Ruchika Sharma covers the Florida Panthers for Teenlink.
School is back and the days of summer are coming to an end. Though it's still hot in South Florida, the NHL is beginning to gear up for another season....or are they?
Rumours of a possible lockout have been swirling as early as June of a possible NHL lockout. The League's current CBA is set to expire on September 15th, a time when most teams are preparing for their training camps. The Florida Panthers training camp is slated to begin on September 22nd,
After a profitable year of more than $3.3 billion, the NHL has proposed cutting the players' share of hockey-related revenue from 57% to 46%, which in reality drops to 43% when taking into account the revenues that the NHL will not share with its players. Commissioner Gary Bettman has even stated that if no deal is made by the deadline, the League is prepared to lockout its players. The League also wants to restrict free agency, in terms of limiting the length of contracts to five years (no current limits exist), and increasing the amount of time a player must wait until becoming an unrestricted free agent, from seven to ten years. In addition, the League also wants to eliminate players' rights to arbitration.
The NHLPA, on the other hand, has proposed a three-year deal with an option to revert back to the old CBA during the fourth year. Players' compensation would grow at fixed rates, resulting in compensation being possibly being reduced by more than $800 million over the next three years, all depending on the League's revenue. Clubs in need of assistance would gain from a significantly expanded and simplified revenue sharing system. Additionally, there would be flexibility for teams as the new deal would help GMs to put their teams together: including the reward of additional draft picks for struggling teams, the allowance of teams to trade dollars and players under certain circumstances, and the allowance of small teams to go under or over the salary cap.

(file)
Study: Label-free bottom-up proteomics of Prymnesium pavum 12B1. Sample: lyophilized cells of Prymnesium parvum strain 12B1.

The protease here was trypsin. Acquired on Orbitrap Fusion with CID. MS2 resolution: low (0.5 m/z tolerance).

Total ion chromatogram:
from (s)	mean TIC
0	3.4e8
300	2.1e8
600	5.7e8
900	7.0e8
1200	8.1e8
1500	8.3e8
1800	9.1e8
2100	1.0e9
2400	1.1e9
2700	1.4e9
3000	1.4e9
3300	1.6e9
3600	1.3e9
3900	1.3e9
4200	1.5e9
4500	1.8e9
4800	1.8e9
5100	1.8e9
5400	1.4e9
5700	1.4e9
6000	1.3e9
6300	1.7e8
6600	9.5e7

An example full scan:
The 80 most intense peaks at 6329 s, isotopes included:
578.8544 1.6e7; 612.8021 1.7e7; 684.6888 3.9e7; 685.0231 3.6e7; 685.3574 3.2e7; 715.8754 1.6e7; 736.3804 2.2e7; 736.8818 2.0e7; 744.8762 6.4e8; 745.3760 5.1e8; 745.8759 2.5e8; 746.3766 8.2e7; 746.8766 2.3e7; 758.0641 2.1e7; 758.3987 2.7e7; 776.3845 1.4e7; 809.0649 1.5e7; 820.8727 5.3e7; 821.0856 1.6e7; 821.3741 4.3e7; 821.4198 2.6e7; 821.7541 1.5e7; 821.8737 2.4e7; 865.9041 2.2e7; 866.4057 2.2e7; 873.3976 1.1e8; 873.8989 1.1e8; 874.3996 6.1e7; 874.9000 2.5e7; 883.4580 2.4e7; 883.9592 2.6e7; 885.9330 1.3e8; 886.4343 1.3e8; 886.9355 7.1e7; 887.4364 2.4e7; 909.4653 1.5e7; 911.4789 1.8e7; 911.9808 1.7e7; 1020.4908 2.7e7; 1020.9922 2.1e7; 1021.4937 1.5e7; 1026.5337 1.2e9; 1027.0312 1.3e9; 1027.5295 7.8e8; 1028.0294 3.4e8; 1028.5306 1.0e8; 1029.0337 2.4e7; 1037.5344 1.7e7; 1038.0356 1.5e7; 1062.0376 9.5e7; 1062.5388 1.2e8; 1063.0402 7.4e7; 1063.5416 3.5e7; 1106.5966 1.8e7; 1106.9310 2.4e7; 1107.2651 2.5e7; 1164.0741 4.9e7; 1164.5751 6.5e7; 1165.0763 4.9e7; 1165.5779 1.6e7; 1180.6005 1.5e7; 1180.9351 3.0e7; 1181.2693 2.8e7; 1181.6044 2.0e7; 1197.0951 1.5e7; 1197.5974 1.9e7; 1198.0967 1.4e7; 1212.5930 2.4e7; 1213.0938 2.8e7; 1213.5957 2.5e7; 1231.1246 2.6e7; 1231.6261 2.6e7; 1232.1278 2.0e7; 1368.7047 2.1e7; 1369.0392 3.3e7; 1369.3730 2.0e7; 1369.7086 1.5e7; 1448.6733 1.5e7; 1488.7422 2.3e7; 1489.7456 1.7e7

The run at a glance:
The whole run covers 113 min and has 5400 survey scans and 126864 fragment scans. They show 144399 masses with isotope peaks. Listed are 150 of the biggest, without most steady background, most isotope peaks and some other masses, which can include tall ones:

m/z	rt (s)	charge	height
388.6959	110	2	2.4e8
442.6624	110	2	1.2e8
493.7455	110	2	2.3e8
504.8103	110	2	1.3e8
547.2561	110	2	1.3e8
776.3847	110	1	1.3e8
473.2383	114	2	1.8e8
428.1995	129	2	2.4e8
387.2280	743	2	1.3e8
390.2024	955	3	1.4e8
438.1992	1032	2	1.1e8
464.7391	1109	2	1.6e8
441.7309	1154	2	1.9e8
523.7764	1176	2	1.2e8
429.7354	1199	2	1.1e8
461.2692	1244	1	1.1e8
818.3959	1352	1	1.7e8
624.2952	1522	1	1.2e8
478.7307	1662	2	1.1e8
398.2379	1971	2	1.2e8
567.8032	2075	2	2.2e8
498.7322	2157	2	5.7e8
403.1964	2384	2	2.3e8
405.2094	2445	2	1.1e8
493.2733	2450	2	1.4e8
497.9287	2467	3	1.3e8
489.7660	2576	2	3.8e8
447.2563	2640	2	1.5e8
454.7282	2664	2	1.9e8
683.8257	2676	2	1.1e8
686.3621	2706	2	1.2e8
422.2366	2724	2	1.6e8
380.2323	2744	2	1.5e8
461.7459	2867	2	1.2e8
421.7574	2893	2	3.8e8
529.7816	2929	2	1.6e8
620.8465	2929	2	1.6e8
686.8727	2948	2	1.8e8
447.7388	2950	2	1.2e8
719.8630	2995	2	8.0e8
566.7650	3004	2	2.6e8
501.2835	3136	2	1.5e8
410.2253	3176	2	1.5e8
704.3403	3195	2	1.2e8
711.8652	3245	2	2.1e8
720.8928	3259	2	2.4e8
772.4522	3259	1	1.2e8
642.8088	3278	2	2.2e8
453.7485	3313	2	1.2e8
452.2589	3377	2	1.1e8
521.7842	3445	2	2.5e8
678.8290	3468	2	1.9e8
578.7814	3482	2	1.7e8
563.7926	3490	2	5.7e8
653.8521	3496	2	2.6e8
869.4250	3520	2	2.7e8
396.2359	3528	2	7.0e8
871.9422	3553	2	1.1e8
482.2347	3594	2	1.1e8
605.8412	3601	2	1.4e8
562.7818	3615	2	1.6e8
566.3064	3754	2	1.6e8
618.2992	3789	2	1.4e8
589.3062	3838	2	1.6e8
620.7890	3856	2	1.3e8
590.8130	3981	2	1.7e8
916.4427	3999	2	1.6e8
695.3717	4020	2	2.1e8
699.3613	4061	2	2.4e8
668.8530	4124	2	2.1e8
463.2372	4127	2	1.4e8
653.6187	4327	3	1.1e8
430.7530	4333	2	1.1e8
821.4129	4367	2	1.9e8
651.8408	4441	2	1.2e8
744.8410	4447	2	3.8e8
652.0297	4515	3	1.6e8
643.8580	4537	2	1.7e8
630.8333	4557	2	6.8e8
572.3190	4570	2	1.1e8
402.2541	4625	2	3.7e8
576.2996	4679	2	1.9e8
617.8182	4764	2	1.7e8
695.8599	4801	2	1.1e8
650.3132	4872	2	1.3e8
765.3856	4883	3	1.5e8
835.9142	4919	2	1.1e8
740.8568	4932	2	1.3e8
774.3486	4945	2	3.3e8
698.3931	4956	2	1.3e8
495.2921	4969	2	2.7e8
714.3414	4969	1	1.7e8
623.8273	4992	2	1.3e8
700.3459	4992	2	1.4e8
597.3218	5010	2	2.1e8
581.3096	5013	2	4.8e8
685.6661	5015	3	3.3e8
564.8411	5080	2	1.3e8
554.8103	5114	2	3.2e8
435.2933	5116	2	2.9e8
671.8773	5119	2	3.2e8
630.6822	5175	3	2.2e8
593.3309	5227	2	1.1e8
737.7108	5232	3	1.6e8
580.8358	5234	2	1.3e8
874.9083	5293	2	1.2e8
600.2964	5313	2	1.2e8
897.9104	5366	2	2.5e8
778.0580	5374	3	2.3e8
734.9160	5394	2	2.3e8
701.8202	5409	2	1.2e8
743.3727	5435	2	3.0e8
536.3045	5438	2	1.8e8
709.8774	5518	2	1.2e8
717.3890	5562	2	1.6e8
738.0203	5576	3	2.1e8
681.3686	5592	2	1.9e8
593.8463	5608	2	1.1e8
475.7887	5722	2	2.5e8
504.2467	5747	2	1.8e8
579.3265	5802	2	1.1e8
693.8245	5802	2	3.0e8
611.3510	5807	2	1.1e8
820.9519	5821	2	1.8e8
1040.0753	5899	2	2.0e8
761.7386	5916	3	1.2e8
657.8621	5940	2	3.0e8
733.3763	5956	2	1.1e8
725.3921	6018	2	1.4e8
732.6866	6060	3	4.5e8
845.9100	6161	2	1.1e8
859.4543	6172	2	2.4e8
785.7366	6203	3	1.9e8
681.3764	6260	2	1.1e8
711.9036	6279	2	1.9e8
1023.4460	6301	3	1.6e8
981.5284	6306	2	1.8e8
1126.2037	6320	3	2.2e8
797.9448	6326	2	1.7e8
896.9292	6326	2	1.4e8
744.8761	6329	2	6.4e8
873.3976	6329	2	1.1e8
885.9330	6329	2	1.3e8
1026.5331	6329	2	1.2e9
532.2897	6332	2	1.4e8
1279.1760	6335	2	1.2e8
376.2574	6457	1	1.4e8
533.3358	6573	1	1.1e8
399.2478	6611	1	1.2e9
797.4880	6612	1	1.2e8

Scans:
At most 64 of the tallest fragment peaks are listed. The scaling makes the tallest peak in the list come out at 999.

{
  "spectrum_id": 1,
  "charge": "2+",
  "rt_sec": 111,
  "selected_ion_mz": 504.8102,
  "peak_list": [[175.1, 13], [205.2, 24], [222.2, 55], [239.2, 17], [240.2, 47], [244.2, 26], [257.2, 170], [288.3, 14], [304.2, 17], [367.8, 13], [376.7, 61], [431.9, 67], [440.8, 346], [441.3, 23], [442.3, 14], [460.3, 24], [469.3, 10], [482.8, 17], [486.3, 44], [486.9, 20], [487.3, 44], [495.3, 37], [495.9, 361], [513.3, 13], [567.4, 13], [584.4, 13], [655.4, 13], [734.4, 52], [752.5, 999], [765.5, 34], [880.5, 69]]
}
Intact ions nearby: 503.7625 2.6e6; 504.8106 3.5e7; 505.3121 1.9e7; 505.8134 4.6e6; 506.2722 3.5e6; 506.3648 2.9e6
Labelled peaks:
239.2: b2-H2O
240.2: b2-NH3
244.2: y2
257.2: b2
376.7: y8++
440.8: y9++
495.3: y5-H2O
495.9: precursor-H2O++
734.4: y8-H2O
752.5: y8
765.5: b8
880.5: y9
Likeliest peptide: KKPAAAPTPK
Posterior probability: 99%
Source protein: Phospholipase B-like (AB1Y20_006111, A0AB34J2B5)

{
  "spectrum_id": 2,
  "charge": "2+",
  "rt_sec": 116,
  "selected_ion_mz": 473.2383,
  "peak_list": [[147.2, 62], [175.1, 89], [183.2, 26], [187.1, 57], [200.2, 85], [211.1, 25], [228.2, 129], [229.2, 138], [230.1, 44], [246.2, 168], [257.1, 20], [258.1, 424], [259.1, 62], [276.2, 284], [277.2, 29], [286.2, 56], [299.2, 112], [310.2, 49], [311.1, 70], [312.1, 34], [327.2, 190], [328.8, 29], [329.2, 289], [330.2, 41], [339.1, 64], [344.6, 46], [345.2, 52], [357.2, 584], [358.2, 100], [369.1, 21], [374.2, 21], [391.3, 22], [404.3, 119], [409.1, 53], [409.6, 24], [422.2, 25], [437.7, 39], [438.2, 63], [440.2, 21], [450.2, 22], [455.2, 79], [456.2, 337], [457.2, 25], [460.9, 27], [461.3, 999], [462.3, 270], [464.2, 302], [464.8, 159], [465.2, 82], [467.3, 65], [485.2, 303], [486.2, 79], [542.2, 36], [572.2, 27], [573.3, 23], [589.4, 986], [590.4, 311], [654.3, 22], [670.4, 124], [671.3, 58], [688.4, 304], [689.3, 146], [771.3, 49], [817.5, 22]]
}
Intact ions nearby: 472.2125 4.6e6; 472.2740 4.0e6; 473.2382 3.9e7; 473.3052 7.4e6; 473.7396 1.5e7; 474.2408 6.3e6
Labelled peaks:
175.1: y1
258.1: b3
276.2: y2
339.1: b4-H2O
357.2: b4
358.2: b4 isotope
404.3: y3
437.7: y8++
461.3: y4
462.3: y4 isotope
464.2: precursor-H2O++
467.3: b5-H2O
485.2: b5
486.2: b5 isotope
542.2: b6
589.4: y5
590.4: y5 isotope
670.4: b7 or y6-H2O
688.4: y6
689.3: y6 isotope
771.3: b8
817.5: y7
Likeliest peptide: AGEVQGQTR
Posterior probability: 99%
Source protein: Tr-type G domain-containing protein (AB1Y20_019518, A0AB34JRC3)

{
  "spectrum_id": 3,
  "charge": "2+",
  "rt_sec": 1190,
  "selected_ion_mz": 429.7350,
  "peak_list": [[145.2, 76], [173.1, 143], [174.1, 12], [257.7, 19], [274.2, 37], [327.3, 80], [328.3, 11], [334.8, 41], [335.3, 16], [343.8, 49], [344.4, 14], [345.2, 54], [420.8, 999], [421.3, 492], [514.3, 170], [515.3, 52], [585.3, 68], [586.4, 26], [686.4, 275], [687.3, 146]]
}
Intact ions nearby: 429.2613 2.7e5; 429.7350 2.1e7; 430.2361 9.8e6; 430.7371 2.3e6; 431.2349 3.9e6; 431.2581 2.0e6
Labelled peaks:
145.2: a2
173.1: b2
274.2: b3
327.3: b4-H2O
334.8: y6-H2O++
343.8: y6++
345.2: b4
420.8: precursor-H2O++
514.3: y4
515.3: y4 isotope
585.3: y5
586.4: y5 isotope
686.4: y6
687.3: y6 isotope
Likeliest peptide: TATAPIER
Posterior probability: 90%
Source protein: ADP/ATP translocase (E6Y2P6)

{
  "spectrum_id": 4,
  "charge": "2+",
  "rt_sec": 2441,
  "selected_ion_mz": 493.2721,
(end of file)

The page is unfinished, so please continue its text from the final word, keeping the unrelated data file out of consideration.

As of now, talks between the League and the NHLPA are recessed. Sitting around and waiting has exhausted me. A day doesn't go by without me praying that the season will start on time. With smaller market teams like Los Angeles and South Florida suddenly beginning to flourish, the last thing the NHL needs right now is a lockout. With a profit year, and a growing fanbase, a lockout would only stunt the NHL's progress in trying to become a household sport.